Acting on direction from Gov. Janet Mills, Maine’s marine resources commissioner on Wednesday asked captains who fish along a planned wind turbine cable survey route to haul their gear or face having it moved out of the way by the Marine Patrol.

Patrick Keliher, commissioner of the Maine Department of Marine Resources. Joe Phelan/Kennebec Journal

In a notice addressed to “Lobster harvesters who fish in or near the Monhegan survey route,” Patrick Keliher sympathized with fishermen upset about the prospects of floating offshore wind projects coming to the Gulf of Maine. And he told them that a gear count done over the past day by the Marine Patrol found far fewer buoys in the survey path than a survey vessel had reported on Saturday.

But there’s still too much gear inside the route for the survey vessel to do its work, Keliher said, noting that it is in everyone’s interest to complete the survey to determine if the cable can be buried so it won’t interfere with fishing. He asked fishermen to cooperate and remove any remaining gear for the next two weeks.

“The developer has committed to working with the department to ensure that fishing will be allowed around and over the cable route,” Keliher wrote to the lobstermen. “I hope that we can find a way forward to complete this survey and achieve that goal.”

In a statement to the Portland Press Herald, Mills’ office said that the governor would like to see the issue resolved and directed Keliher’s department to mediate the dispute.

“The governor firmly believes that offshore wind and fishing are not mutually exclusive,” the statement said, “and that this pilot project and the research accompanying it are vital in protecting the fishing industry as well as expanding the economic base of our coastal counties and reducing our dependency on expensive and harmful fossil fuels.”

Mills’ involvement and Keliher’s notice was the most-recent attempt by state government to balance conflicting aspirations: supporting one of Maine’s traditional, iconic industries and testing the waters for an offshore wind power sector that could help reach climate-change goals and anchor a planned transition to a clean energy economy.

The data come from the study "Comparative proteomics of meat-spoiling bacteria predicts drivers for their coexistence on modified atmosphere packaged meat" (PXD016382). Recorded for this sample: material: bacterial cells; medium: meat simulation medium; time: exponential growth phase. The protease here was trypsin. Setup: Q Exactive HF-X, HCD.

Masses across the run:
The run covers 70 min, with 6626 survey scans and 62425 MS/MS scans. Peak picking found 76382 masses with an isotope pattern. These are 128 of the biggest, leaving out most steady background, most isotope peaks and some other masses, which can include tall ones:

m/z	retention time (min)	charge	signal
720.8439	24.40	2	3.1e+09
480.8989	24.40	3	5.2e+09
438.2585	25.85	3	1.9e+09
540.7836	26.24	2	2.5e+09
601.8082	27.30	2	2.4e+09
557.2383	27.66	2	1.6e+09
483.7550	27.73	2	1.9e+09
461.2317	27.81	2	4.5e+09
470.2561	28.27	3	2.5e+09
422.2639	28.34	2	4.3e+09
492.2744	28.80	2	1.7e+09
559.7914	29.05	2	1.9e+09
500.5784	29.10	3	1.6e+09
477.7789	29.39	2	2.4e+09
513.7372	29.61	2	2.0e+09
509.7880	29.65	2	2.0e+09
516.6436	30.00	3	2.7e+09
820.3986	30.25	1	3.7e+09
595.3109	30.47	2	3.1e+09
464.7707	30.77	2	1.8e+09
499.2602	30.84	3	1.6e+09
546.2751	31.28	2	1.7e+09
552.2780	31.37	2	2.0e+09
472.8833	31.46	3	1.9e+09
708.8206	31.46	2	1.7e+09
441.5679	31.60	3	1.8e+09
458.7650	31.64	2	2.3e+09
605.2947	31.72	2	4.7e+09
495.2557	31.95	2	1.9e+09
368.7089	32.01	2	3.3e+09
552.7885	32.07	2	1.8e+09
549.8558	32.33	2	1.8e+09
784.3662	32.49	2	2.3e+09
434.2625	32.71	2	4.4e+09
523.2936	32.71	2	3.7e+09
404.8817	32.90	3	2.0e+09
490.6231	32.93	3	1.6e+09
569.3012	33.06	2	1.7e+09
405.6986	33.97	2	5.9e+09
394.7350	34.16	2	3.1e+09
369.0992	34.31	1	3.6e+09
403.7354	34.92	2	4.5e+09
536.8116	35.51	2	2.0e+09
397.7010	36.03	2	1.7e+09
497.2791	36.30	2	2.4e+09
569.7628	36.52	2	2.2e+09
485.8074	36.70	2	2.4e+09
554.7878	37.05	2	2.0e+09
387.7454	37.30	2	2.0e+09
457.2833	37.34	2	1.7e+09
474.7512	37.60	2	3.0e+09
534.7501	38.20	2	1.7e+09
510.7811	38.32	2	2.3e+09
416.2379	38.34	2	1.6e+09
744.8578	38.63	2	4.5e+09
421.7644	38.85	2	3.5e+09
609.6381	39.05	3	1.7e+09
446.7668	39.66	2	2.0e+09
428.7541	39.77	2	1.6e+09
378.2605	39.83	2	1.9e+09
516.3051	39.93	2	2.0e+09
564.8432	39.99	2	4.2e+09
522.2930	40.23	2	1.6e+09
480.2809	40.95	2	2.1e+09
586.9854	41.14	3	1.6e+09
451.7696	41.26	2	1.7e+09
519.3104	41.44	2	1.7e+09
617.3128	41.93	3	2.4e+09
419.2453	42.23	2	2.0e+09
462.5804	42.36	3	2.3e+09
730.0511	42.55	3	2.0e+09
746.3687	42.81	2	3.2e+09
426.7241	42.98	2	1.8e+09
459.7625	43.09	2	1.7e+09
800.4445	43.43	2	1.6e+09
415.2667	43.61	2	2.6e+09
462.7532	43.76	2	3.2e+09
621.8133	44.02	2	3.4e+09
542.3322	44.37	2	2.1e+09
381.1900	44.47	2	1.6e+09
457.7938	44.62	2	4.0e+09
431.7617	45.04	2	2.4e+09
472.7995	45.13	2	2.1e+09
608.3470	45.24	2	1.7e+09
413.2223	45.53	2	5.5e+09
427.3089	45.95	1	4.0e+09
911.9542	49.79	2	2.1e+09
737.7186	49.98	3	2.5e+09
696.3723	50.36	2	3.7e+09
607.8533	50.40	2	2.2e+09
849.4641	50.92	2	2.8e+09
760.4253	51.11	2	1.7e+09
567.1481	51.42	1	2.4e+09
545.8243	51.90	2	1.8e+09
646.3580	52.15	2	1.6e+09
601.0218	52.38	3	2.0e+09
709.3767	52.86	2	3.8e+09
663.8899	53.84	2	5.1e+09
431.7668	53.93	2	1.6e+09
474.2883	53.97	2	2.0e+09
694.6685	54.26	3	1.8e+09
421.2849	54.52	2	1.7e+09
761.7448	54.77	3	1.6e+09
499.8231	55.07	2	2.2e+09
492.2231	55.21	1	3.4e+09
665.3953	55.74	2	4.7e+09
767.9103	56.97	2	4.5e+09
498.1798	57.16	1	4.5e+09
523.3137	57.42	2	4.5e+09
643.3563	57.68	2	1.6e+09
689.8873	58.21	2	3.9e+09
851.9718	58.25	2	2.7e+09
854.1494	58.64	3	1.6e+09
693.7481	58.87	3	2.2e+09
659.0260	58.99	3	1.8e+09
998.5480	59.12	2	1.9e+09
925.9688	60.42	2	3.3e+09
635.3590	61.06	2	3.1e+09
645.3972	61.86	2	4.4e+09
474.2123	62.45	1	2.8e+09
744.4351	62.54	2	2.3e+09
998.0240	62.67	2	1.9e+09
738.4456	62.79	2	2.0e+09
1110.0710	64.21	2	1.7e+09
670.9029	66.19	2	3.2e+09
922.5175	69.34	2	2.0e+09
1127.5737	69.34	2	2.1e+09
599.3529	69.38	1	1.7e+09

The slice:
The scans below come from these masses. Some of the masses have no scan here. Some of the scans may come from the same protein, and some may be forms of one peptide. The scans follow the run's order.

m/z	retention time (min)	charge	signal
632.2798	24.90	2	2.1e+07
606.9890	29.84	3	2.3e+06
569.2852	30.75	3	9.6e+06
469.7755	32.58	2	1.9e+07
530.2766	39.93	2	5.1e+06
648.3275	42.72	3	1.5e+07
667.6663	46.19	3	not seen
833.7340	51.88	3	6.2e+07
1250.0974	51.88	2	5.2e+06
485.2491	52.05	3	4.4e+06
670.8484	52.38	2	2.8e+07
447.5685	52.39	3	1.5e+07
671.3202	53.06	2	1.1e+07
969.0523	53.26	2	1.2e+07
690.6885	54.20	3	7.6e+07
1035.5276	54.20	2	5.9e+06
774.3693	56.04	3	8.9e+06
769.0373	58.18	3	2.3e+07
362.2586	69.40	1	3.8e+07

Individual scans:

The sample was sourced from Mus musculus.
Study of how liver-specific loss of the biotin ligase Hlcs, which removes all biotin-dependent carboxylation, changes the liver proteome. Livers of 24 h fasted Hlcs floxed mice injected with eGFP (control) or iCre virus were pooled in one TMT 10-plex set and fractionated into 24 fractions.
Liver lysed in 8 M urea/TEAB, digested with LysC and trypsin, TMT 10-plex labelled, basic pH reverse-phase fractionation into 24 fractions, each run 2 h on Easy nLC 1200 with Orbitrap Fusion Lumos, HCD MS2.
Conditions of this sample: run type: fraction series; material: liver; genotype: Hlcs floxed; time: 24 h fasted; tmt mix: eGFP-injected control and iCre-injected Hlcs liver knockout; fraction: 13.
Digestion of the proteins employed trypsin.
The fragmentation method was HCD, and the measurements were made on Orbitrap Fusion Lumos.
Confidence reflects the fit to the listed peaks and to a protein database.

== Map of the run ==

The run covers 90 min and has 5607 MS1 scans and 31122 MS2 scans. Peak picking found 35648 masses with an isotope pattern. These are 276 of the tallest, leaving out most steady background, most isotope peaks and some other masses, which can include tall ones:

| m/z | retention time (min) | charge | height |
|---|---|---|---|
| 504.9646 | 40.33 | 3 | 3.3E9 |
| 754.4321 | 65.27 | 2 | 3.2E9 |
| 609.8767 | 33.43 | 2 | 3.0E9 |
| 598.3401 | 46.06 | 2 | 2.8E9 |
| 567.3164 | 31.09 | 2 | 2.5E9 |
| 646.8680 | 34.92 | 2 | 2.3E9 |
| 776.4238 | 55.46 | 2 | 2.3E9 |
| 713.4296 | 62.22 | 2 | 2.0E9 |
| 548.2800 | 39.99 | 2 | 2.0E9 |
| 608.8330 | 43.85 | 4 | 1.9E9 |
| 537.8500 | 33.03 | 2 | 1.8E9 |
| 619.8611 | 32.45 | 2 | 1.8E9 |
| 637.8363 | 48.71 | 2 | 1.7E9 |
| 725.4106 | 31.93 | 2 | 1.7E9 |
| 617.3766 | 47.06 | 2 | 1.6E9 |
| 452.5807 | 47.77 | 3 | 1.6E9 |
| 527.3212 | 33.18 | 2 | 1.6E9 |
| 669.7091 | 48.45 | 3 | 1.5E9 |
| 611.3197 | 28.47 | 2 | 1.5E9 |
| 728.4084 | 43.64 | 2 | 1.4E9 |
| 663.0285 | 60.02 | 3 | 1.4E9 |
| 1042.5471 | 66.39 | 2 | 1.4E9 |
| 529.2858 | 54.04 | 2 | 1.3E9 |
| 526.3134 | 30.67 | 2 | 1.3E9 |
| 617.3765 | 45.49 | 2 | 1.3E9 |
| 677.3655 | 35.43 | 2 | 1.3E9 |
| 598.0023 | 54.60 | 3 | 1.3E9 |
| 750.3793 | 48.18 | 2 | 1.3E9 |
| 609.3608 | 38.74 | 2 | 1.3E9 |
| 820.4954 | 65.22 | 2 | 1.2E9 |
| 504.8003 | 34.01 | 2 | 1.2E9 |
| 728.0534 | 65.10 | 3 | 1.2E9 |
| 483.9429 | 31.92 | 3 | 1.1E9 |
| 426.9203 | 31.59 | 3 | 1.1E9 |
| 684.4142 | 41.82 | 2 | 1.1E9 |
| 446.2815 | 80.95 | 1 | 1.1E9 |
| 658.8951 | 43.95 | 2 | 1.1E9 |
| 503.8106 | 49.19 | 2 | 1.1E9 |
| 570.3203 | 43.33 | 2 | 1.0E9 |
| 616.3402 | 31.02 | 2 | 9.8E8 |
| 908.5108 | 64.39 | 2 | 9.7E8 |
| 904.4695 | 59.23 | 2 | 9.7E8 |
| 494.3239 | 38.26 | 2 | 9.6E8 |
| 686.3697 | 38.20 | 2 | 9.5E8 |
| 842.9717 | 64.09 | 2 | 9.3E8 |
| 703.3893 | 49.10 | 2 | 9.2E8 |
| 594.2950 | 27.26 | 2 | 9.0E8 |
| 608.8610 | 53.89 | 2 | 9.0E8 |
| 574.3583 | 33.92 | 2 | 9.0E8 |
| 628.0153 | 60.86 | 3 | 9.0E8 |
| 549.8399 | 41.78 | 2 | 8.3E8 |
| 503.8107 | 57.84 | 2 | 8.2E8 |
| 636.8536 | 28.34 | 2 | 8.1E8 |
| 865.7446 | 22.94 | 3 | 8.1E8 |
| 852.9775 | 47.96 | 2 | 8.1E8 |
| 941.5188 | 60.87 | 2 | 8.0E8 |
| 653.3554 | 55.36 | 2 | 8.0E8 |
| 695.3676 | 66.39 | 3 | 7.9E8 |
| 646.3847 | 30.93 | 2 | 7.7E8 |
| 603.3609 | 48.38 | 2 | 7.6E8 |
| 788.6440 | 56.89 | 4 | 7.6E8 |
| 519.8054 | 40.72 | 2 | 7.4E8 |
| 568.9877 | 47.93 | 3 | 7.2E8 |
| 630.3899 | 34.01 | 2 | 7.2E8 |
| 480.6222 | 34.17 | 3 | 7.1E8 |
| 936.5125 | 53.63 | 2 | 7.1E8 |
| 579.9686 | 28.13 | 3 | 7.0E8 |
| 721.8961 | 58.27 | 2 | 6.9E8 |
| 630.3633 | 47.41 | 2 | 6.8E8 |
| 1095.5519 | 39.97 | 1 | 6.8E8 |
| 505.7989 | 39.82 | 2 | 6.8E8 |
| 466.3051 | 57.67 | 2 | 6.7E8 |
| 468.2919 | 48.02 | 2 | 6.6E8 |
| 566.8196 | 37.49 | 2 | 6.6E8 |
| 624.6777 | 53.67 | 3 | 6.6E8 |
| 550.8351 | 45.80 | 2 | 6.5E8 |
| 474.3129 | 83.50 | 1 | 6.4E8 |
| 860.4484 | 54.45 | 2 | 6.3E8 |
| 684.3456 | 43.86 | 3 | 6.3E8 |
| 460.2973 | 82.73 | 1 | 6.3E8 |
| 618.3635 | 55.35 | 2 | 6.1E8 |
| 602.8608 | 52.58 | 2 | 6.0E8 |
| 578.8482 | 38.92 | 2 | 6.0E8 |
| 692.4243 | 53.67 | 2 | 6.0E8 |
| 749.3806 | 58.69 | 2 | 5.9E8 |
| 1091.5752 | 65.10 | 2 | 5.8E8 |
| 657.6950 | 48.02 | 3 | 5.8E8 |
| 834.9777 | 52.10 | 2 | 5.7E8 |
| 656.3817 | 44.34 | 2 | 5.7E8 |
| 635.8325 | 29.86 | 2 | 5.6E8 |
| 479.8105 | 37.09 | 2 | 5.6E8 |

A spokesman for fishing interests, Ben Martens of the Maine Coast Fishermen’s Association, said he had been in contact with fishermen who plan to move their traps and buoys. But it’s possible, he said, that the Marine Patrol will wind up hauling some gear owned by captains who for one reason or another can’t get offshore this week or just aren’t getting the message.

Keliher didn’t say in his letter when the Marine Patrol would begin removing gear that remained in the survey route.

Martens noted that many fishermen were angry over news reports of higher gear counts and accusations that fishermen were placing gear in the way to disrupt the survey.

“I think Pat did a pretty good job of clearing the air on what may have or not transpired over the past few days,” he said.


Wednesday’s development was the latest in a series of events that underscore the uneasy relationship between fishing interests and wind power advocates.


On Monday, the seabed survey for a cable that would connect a planned offshore wind turbine near Monhegan Island to the mainland was disrupted by three fishing boats that circled the survey vessel, according to New England Aqua Ventus, the project’s developer.

That action led the crew of the 144-foot R/V Go Liberty to suspend operations, New England Aqua Ventus said.

That incident followed a protest Sunday by more than 80 lobster boats that lined up between Monhegan and Boothbay Harbor to call attention to their concerns about potential wind power development off the Maine coast.

Lobstermen fear that the ongoing survey project and the test turbine that would follow it will disrupt fisheries.